Marvel CEO seeks punitive damages for alleged theft of his DNA during a deposition
Marvel CEO Isaac “Ike” Perlmutter. AP Photo/Susan Walsh.
Marvel Entertainment CEO Ike Perlmutter is seeking punitive damages against Chubb insurance for allegedly facilitating a DNA theft during a deposition.
Perlmutter alleges an in-house lawyer for a Chubb subsidiary subpoenaed Perlmutter and his wife, Laura, to a deposition with the aim of secretly collecting their DNA. The genetic material was intended to help bolster a claim that the Perlmutters were behind a hate mail campaign targeting their Florida neighbor, Toronto businessman Harold Peerenboom.
At the deposition, the Perlmutters were asked to inspect exhibits and were offered bottles of water. DNA from those items was collected and sent for testing, according to Perlmutter’s motion to assert punitive damages (here and here). Law & Crime has coverage.
A Florida judge allowed the Perlmutters to pursue the stolen DNA claim in January 2017, according to past coverage by the Hollywood Reporter.
The Perlmutters and Peerenboom, the founder of executive search firm Mandrake Management, both live in a swanky oceanfront complex in Palm Beach known as Sloan’s Curve. Earlier reporting by the Toronto Sun and the Hollywood Reporter provided details of the dispute between neighbors.
The dispute began when Peerenboom proposed competitive bidding on a contract to operate tennis facilities at Sloan’s Curve. The tennis pro who oversaw the facilities claimed Peerenboom defamed her in mailings and sued.
The Chubb subsidiary Federal Insurance Co. defended Peerenboom on the defamation claim.
Perlmutter didn’t want the tennis pro who oversaw the facilities to be replaced, and Peerenboom accused him of funding the tennis pro’s lawsuit.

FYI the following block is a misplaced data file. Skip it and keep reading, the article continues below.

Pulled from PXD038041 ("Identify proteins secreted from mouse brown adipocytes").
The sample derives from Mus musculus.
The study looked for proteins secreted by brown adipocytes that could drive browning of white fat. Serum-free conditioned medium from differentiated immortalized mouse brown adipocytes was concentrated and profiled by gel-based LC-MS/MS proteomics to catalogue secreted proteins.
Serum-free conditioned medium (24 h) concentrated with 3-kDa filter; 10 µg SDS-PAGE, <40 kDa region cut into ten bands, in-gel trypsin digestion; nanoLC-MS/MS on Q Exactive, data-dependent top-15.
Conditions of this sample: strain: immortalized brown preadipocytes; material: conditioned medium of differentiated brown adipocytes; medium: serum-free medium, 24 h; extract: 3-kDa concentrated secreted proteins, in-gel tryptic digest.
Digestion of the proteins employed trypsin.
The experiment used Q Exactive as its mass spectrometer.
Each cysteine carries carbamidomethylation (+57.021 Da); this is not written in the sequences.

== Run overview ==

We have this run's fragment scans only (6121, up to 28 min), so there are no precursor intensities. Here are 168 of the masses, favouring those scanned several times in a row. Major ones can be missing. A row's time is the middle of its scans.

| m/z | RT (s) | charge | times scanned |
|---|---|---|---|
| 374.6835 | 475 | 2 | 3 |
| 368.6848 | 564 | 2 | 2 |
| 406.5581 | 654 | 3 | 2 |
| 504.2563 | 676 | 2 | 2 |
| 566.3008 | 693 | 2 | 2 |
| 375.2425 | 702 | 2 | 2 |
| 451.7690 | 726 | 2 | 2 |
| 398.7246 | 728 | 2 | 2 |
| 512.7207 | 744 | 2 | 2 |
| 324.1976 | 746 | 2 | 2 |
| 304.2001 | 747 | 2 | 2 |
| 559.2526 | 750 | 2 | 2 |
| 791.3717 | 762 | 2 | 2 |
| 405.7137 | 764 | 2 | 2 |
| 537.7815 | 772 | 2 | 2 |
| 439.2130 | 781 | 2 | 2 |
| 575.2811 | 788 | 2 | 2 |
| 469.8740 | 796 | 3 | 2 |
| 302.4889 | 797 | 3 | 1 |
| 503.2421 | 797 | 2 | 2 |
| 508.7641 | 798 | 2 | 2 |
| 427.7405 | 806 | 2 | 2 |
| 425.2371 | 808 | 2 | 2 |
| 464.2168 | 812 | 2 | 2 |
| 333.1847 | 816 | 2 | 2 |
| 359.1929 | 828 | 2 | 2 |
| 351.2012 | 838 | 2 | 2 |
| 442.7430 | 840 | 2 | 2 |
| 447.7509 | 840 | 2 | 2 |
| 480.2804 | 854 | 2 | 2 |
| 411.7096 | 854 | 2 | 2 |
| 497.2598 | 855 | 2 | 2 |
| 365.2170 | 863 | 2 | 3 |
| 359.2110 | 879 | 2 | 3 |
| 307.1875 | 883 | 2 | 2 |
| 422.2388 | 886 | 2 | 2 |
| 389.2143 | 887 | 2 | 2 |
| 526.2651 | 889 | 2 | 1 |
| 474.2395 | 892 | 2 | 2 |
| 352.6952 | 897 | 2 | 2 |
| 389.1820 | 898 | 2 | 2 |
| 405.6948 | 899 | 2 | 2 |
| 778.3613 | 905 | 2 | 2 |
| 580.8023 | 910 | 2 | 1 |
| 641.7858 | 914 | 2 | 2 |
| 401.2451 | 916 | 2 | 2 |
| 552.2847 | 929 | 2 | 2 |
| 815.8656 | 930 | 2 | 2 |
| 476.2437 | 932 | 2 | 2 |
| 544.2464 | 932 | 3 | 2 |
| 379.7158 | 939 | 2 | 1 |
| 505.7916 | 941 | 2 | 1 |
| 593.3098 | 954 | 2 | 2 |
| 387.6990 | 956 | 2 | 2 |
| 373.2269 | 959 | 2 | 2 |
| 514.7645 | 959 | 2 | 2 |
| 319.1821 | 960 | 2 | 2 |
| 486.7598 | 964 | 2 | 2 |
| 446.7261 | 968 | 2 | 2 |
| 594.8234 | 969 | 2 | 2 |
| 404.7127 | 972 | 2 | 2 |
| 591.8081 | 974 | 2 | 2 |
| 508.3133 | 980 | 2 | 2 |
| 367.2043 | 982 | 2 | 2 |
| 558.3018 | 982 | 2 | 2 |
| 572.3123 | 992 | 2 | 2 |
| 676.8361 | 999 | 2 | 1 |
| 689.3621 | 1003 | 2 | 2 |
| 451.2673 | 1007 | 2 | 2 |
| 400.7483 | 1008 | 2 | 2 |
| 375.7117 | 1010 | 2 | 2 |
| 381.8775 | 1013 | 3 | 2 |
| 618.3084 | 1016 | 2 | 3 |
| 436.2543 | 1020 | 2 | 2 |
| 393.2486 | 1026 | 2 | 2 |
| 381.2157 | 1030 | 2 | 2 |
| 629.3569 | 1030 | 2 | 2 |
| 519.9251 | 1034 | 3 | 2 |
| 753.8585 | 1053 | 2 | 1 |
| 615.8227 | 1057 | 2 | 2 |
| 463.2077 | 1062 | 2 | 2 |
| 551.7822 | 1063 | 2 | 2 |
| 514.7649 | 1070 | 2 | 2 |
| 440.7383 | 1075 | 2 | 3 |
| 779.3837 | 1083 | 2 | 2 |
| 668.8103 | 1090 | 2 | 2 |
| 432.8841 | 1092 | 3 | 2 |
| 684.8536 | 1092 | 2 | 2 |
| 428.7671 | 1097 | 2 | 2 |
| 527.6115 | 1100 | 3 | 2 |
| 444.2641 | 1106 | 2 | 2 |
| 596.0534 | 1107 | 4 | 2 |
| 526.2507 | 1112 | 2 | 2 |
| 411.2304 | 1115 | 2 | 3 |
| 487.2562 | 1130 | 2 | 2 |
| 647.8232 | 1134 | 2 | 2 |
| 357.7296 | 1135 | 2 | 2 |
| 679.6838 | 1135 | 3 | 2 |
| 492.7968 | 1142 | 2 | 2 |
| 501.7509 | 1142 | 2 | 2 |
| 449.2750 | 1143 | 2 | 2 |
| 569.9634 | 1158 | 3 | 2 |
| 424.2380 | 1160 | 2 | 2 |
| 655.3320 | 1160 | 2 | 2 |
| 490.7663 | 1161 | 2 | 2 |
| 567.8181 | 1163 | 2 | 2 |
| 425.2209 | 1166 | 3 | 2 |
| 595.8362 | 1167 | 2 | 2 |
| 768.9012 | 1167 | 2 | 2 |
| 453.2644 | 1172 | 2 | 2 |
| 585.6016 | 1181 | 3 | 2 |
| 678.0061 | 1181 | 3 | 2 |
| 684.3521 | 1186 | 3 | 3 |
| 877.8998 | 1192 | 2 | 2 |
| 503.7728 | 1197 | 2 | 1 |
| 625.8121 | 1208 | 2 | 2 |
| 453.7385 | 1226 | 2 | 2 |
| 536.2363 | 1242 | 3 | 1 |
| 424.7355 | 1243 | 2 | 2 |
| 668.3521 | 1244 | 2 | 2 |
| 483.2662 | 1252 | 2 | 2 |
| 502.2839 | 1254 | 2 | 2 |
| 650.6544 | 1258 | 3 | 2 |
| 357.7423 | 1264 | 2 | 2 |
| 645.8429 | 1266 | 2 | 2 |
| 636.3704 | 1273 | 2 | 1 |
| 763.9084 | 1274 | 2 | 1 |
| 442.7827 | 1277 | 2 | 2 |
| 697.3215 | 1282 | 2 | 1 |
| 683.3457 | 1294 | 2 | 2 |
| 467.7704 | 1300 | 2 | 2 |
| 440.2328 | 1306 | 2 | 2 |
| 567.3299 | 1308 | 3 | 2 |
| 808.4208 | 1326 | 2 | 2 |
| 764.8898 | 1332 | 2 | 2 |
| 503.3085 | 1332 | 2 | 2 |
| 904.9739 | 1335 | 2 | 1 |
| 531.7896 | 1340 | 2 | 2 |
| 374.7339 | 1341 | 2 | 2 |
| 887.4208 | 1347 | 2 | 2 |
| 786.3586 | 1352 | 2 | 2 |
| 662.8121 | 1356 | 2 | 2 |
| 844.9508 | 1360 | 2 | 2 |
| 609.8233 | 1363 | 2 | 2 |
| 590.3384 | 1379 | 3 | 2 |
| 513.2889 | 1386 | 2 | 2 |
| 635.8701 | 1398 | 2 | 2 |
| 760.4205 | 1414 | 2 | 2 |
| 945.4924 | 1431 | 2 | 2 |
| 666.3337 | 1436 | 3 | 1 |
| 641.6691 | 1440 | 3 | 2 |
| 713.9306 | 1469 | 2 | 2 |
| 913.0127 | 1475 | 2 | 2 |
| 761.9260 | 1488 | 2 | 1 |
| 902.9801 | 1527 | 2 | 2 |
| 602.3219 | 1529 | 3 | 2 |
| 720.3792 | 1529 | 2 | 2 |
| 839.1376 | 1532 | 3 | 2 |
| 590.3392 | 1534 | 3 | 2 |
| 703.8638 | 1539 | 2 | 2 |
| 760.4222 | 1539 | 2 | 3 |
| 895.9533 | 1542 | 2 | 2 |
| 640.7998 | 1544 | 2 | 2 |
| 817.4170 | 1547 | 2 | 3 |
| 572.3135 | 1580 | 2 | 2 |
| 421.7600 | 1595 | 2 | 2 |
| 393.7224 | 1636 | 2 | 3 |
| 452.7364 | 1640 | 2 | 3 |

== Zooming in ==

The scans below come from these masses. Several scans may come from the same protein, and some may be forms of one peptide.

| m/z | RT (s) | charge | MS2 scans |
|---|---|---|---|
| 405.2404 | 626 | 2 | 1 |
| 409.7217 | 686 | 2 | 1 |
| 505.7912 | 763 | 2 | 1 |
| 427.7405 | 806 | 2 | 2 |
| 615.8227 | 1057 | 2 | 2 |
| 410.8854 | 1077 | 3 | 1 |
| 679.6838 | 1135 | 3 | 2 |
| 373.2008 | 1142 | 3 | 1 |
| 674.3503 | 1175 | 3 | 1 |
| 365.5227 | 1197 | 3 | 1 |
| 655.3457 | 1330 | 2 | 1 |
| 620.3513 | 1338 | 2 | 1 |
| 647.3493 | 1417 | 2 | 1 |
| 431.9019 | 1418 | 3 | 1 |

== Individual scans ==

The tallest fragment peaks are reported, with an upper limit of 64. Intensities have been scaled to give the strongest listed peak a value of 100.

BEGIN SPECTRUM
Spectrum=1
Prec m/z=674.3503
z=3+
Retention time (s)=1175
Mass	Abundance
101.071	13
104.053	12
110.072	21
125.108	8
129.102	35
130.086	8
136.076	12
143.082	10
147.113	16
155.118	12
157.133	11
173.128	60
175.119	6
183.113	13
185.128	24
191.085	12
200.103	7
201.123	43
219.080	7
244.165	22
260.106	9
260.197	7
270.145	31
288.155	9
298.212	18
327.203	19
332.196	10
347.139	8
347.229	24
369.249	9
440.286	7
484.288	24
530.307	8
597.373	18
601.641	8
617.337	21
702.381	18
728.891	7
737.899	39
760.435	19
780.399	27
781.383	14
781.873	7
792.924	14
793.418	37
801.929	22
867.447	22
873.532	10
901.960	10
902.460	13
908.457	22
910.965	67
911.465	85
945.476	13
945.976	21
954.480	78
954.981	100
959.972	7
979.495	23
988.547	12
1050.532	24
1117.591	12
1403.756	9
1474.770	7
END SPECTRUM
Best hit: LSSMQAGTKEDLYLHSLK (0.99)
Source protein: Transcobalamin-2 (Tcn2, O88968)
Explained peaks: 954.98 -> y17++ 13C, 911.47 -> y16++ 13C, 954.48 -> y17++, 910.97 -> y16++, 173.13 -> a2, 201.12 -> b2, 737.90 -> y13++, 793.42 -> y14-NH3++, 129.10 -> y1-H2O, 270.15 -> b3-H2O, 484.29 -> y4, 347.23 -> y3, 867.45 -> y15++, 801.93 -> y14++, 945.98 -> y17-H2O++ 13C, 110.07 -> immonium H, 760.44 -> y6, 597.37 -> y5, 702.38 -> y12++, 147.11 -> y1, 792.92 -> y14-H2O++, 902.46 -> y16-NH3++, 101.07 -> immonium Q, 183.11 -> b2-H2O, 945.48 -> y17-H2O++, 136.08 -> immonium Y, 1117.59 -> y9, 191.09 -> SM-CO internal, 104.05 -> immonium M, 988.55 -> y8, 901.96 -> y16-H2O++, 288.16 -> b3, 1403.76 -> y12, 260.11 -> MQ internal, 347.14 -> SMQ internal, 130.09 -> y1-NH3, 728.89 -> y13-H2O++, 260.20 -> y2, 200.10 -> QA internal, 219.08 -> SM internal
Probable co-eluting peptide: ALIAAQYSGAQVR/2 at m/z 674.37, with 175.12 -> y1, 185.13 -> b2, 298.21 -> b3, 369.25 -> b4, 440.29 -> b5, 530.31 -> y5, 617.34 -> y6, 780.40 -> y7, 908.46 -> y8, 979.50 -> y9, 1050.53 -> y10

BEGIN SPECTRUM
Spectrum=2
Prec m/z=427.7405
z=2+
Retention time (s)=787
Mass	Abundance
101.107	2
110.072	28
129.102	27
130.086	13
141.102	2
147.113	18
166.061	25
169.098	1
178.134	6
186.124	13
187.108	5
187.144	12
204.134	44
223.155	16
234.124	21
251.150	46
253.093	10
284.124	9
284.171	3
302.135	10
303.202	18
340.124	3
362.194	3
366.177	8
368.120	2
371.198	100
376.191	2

An anonymous hate mail campaign followed, Peerenboom alleged. The letters sent to Peerenboom’s friends and associates accused him of “loathsome crimes,” including murder and sexual assault of a minor, he said in court documents. Peerenboom thought the Perlmutters were to blame and filed a defamation suit against them. Perlmutter countersued for the alleged DNA theft.
Peerenboom has said in-house lawyer William Douberley came up with the idea to collect the DNA from the paper and water bottles. Douberley refused to comment when contacted by the Hollywood Reporter, and a retired Florida lawyer by that name did not immediately respond to a request for comment by the ABA Journal.
Marc Kasowitz, an attorney for Peerenboom, told the Hollywood Reporter that police were informed of the plan to collect DNA and they were OK with it.
Peerenboom’s legal team claimed the DNA test implicated Perlmutter’s wife, according to a prior report by the New York Times. But Perlmutter alleges the first test was exculpatory, and the results were distorted for a second interpretation.
A court filing now raises suspicions about a different individual, a fired employee at Mandrake, the Toronto Sun reported.
The filing says the fired employee used a different name to ship a package to Miami with a warning: Letters would be sent to prisoners accusing Peerenboom of child molestation unless he leaves Palm Beach. Perlmutter says he has now been exonerated.